The outline for a competency-based training model was forged during a weekend in Edmonton, where the committee, “locked ourselves in meeting rooms for two solid days and brainstormed the ideas together. What were the main things that were similar across the board? How could each of the forestry agencies pick and choose which of the eight competences was applicable to their terrain and their requirements?

“There were some challenging times in those meeting rooms that weekend, but we worked together to develop the eight different groups that were specific to wildfire suppression,” she says. “Air taxi was completely the right venue and medium to bring that all together – and then I got the right people. Sometimes, you have to nudge people out of their chairs a little bit, but once you get their passion ignited, they’re all-in. It was a tremendous undertaking that has made an astronomical difference.”  

Today, pilot competency starts with the three modules of the Canadian Inter-Agency Forest Fire Centre (CIFFC) general wildfire operations knowledge best practice: incident command system; basics of fire behaviour; and options and tactics. It involves a basic understanding of language and tactics before stepping into that world.

The development of this HAC best practice and insight has a complete paradigm shift for the industry notes Northcott. Prior to the development of the concept, there was no consideration to a pilot having these skills. Northcott spoke on the subject before an international aerial firefighting conference in Richmond, B.C. in 2010 and the idea has drawn tremendous interest in Europe and Australia.

The pilot competencies were first adopted in 2010 and at their 2015 meetings. Air taxi undertook a five-year review. “[We did so] to see how they are doing,” Northcott says. “We wanted to determine what’s working, what isn’t working and to make it still relevant to the requirements of both the operators and the agencies.” The pilot competencies best practices were the first to be approved by HAC’s board of directors, but have since been joined by mountain flying, heli-skiing and Class D long-line.



Overcoming obstacles
Working in a male-dominated industry may have its challenges – an issue for some – but Northcott doesn’t profess to have been influenced by this reality. “I never wanted to be characterized as a woman in the helicopter industry, because I am just a person in the helicopter industry, doing my job,” she says.

In 2011, the Helicopter Association International (HAI) produced a feature video entitled, “Spotlight on Women in Helicopter Aviation” in conjunction with its annual conference in Orlando, Fla. Of the 13 woman profiled, representing the entire spectrum of the aviation business, the only non-American included was the chair of HAC’s board of directors, Teri Northcott. Talking about it recently, Northcott admitted “it was pretty cool.” The video was introduced by Colonel Sally Murphy, U.S. Army (ret). In 1974, Murphy became the first woman to graduate from the U.S. Army Aviation School. She was the Army’s first female helicopter and fixed-wing pilot. She went on to fly UH-1 and UH-60 helicopters. In the video, Murphy says it wasn’t so much a matter of kicking down doors, as much as the Army at the time was opening doors that had never been opened before.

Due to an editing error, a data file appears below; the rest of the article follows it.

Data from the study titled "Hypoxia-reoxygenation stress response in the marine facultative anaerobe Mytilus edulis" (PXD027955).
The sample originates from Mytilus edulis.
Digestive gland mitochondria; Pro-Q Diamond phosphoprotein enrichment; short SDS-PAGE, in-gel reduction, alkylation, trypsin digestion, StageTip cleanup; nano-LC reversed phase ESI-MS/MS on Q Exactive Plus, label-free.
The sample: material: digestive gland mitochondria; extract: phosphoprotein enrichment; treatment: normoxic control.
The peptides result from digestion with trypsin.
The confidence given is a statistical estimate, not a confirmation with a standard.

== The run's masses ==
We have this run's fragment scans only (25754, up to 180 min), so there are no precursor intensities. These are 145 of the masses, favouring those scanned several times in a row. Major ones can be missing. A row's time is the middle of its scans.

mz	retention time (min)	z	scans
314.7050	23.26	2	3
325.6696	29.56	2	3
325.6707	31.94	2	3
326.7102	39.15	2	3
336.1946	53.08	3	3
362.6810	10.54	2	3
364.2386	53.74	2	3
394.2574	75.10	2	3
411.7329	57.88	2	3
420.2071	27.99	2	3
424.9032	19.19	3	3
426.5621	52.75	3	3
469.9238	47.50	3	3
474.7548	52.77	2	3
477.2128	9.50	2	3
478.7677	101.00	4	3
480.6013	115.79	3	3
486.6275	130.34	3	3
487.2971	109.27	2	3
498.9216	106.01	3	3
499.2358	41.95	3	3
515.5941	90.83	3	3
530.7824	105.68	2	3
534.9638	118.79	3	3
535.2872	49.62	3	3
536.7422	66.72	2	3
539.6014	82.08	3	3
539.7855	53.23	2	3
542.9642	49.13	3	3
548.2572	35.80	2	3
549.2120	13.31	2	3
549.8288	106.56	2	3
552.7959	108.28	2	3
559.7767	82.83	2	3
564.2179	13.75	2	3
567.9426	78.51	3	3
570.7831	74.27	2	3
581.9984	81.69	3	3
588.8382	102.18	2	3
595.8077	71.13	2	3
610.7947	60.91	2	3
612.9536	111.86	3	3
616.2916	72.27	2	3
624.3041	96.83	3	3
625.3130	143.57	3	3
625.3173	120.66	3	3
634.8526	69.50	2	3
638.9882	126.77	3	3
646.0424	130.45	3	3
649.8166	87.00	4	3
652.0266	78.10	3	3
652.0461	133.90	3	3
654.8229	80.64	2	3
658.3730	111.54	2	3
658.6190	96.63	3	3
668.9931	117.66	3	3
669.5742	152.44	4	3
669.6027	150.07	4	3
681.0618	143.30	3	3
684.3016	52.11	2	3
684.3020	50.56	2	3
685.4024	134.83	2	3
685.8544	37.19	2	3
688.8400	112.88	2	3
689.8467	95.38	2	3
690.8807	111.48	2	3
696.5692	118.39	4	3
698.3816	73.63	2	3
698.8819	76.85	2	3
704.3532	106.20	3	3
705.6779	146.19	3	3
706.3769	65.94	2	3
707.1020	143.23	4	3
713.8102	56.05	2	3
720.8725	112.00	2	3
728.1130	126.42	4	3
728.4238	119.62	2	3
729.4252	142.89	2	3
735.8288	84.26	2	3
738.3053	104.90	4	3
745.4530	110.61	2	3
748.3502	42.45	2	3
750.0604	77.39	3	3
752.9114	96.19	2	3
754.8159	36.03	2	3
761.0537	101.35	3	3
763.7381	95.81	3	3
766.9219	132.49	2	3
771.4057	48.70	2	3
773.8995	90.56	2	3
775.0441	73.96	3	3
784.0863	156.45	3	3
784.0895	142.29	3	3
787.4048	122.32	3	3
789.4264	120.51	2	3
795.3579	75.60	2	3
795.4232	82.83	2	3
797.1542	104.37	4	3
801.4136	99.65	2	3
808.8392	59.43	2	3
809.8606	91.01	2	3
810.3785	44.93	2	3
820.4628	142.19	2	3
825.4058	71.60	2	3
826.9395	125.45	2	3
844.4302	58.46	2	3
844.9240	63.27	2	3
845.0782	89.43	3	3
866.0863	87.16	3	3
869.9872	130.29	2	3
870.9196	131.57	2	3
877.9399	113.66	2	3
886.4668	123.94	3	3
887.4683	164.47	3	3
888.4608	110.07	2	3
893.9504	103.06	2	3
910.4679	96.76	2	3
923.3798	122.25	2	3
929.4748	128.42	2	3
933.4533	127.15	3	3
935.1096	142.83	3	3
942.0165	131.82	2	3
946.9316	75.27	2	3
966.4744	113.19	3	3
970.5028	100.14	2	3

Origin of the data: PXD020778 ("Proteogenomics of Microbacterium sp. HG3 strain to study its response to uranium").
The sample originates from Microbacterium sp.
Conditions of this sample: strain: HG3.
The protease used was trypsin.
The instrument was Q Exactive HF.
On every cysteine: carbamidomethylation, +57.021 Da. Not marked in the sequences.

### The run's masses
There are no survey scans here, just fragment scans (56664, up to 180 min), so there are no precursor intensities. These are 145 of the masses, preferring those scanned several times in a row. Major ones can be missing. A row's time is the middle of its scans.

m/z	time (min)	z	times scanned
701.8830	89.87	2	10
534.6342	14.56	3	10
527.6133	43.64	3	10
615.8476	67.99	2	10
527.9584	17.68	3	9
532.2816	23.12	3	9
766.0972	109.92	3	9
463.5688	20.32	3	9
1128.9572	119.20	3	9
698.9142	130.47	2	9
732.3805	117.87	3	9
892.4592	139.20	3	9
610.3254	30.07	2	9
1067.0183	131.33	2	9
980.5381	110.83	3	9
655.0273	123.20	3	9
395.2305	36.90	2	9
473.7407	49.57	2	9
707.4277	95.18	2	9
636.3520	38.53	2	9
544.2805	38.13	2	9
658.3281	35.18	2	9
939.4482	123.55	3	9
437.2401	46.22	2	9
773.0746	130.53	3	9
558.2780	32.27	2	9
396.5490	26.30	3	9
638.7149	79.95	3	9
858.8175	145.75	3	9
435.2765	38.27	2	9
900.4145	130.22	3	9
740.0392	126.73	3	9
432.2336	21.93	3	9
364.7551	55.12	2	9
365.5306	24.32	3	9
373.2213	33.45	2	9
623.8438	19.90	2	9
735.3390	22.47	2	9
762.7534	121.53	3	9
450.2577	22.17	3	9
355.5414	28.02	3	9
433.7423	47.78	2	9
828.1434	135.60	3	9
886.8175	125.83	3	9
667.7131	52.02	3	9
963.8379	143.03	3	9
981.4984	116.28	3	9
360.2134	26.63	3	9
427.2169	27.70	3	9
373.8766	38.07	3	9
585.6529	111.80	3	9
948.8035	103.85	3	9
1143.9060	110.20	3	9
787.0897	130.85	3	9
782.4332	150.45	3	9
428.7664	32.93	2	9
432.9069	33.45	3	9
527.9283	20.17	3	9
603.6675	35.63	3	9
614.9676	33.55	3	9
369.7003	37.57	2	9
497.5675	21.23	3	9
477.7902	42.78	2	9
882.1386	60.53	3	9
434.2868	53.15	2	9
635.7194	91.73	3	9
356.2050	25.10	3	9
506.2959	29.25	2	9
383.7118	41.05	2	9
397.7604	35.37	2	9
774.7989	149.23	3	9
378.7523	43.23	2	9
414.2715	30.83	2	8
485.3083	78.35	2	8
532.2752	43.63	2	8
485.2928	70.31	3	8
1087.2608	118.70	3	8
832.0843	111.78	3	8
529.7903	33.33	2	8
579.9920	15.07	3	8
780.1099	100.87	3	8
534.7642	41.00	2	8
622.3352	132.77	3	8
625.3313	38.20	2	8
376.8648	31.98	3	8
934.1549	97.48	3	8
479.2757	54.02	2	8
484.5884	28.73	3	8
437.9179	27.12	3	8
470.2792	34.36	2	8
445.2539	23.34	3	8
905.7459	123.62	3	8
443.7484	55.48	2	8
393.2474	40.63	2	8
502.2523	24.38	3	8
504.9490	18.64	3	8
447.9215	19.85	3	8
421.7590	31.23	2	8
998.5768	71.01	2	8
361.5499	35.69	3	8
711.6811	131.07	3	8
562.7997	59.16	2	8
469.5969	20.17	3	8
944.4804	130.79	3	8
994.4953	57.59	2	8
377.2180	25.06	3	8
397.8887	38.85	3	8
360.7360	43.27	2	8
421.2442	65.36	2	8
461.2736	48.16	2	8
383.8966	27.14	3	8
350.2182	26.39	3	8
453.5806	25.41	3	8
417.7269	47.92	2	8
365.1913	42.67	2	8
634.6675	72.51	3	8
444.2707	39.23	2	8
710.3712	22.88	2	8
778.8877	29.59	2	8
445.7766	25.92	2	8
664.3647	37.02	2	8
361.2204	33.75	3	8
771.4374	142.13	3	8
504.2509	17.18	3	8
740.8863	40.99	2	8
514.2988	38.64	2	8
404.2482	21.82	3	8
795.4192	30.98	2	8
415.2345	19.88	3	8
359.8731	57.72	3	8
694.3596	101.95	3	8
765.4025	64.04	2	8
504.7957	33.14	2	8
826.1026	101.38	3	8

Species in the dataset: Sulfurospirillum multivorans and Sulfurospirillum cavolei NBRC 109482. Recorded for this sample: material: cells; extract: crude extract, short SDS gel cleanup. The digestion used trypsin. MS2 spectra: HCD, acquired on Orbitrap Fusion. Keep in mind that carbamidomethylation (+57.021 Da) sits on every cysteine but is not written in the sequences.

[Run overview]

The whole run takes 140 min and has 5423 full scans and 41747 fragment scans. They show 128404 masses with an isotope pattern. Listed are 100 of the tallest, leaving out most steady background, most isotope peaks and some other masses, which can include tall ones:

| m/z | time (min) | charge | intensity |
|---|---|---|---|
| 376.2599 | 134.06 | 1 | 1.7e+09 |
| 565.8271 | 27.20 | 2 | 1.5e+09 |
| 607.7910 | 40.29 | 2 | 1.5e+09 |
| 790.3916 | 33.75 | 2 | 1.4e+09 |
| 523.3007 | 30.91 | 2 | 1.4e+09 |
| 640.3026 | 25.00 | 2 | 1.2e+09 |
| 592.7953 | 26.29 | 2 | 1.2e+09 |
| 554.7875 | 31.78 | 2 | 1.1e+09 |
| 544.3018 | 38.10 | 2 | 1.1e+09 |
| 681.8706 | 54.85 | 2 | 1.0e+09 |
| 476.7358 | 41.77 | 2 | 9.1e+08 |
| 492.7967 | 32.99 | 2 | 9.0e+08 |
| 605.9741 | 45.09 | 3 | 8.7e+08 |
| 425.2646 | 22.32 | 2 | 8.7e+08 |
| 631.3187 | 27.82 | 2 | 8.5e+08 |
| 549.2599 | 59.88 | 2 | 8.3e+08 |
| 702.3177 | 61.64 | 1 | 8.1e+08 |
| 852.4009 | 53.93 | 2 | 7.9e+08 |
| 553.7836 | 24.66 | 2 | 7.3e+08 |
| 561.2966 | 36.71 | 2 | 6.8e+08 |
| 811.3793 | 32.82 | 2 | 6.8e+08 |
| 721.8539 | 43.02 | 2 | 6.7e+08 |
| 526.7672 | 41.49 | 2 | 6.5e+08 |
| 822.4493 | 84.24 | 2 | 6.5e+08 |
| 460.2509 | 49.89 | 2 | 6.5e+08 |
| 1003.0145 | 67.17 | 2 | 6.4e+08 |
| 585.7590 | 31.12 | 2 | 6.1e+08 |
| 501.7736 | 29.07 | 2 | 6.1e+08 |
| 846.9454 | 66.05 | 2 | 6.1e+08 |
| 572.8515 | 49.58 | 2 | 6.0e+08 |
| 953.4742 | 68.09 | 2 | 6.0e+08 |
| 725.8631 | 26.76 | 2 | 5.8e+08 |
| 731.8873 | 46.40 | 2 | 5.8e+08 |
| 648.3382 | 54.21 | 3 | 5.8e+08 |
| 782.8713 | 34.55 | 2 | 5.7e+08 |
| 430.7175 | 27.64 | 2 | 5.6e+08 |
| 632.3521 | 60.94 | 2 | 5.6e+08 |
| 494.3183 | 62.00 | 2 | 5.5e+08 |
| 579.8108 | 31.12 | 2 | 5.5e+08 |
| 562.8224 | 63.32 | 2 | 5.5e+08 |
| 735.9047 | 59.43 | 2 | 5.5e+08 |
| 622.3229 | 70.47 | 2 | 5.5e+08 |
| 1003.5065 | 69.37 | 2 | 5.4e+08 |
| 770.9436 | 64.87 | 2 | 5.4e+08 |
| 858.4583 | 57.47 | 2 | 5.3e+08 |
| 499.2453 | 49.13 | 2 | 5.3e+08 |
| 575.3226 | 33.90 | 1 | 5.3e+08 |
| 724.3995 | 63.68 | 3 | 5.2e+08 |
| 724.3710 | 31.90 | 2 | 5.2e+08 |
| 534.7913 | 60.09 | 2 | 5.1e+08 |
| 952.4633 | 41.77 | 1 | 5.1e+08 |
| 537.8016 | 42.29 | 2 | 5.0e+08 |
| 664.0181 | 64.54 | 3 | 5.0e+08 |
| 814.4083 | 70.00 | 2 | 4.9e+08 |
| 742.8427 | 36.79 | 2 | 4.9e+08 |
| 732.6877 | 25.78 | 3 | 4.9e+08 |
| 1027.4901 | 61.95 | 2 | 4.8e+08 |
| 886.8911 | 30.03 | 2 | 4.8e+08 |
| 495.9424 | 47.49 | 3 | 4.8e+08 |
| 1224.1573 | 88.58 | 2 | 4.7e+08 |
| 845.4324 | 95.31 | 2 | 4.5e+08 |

Northcott admits that after the video came out, people have since come up to talk to her about how she has inspired them in their career development. “It humbles me that I was inspirational to them,” she says. “It’s given me a different perspective on things, to be more engaged in getting younger women to boldly come into the helicopter industry and not to let them think it’s not accessible to them.”

Northcott is proud to say that as far as she can tell, in 1997, she was only the second non-pilot that Transport Canada (TC) had awarded an Operations Manager certification to – the first being her friend Kathy Lalonde. Something else she is proud of? The safety record at Resource Helicopters over her 16-year tenure; there have been no accidents.

Moving Forward
Northcott came into the business on the high side, the year Frontier went from 18 machines to 42. She remembers thinking at the time, that it was fun and exciting and would keep her interested for a long time. It has been an interesting ride since and it promises to be every bit as interesting in the future.

“The future will be very challenging,” she says. “We’re all out there in the trenches doing what we can, but the Canadian helicopter industry is a lot different today than it was when I started. The drop in commodities, drop in oil prices, a bad fire season, the U.S. dollar, and manufacturer price increases – it goes on and on and on. I know there are challenges out there for pilots, especially low-time pilots, it’s the age-old struggle of trying to get time. At least there are lower insurance rates and a drop in fuel prices, but . . . We have to stay focused, stay safe and keep pushing ahead.”

Northcott’s view of the industry also applies to Skyline. It’s a mature company with a solid reputation and she is quick to say the solid reputation goes back long before her involvement with the company. “We don’t have challenges attracting staff and that speaks to the reputation of this company,” she says. “Our staff is unbelievably professional and they are solid going forward. You have to cut your chops somewhere else before you’re ready to be part of the Skyline team.

Knowing the team she has at Skyline, Northcott says she could not be more comfortable and proud.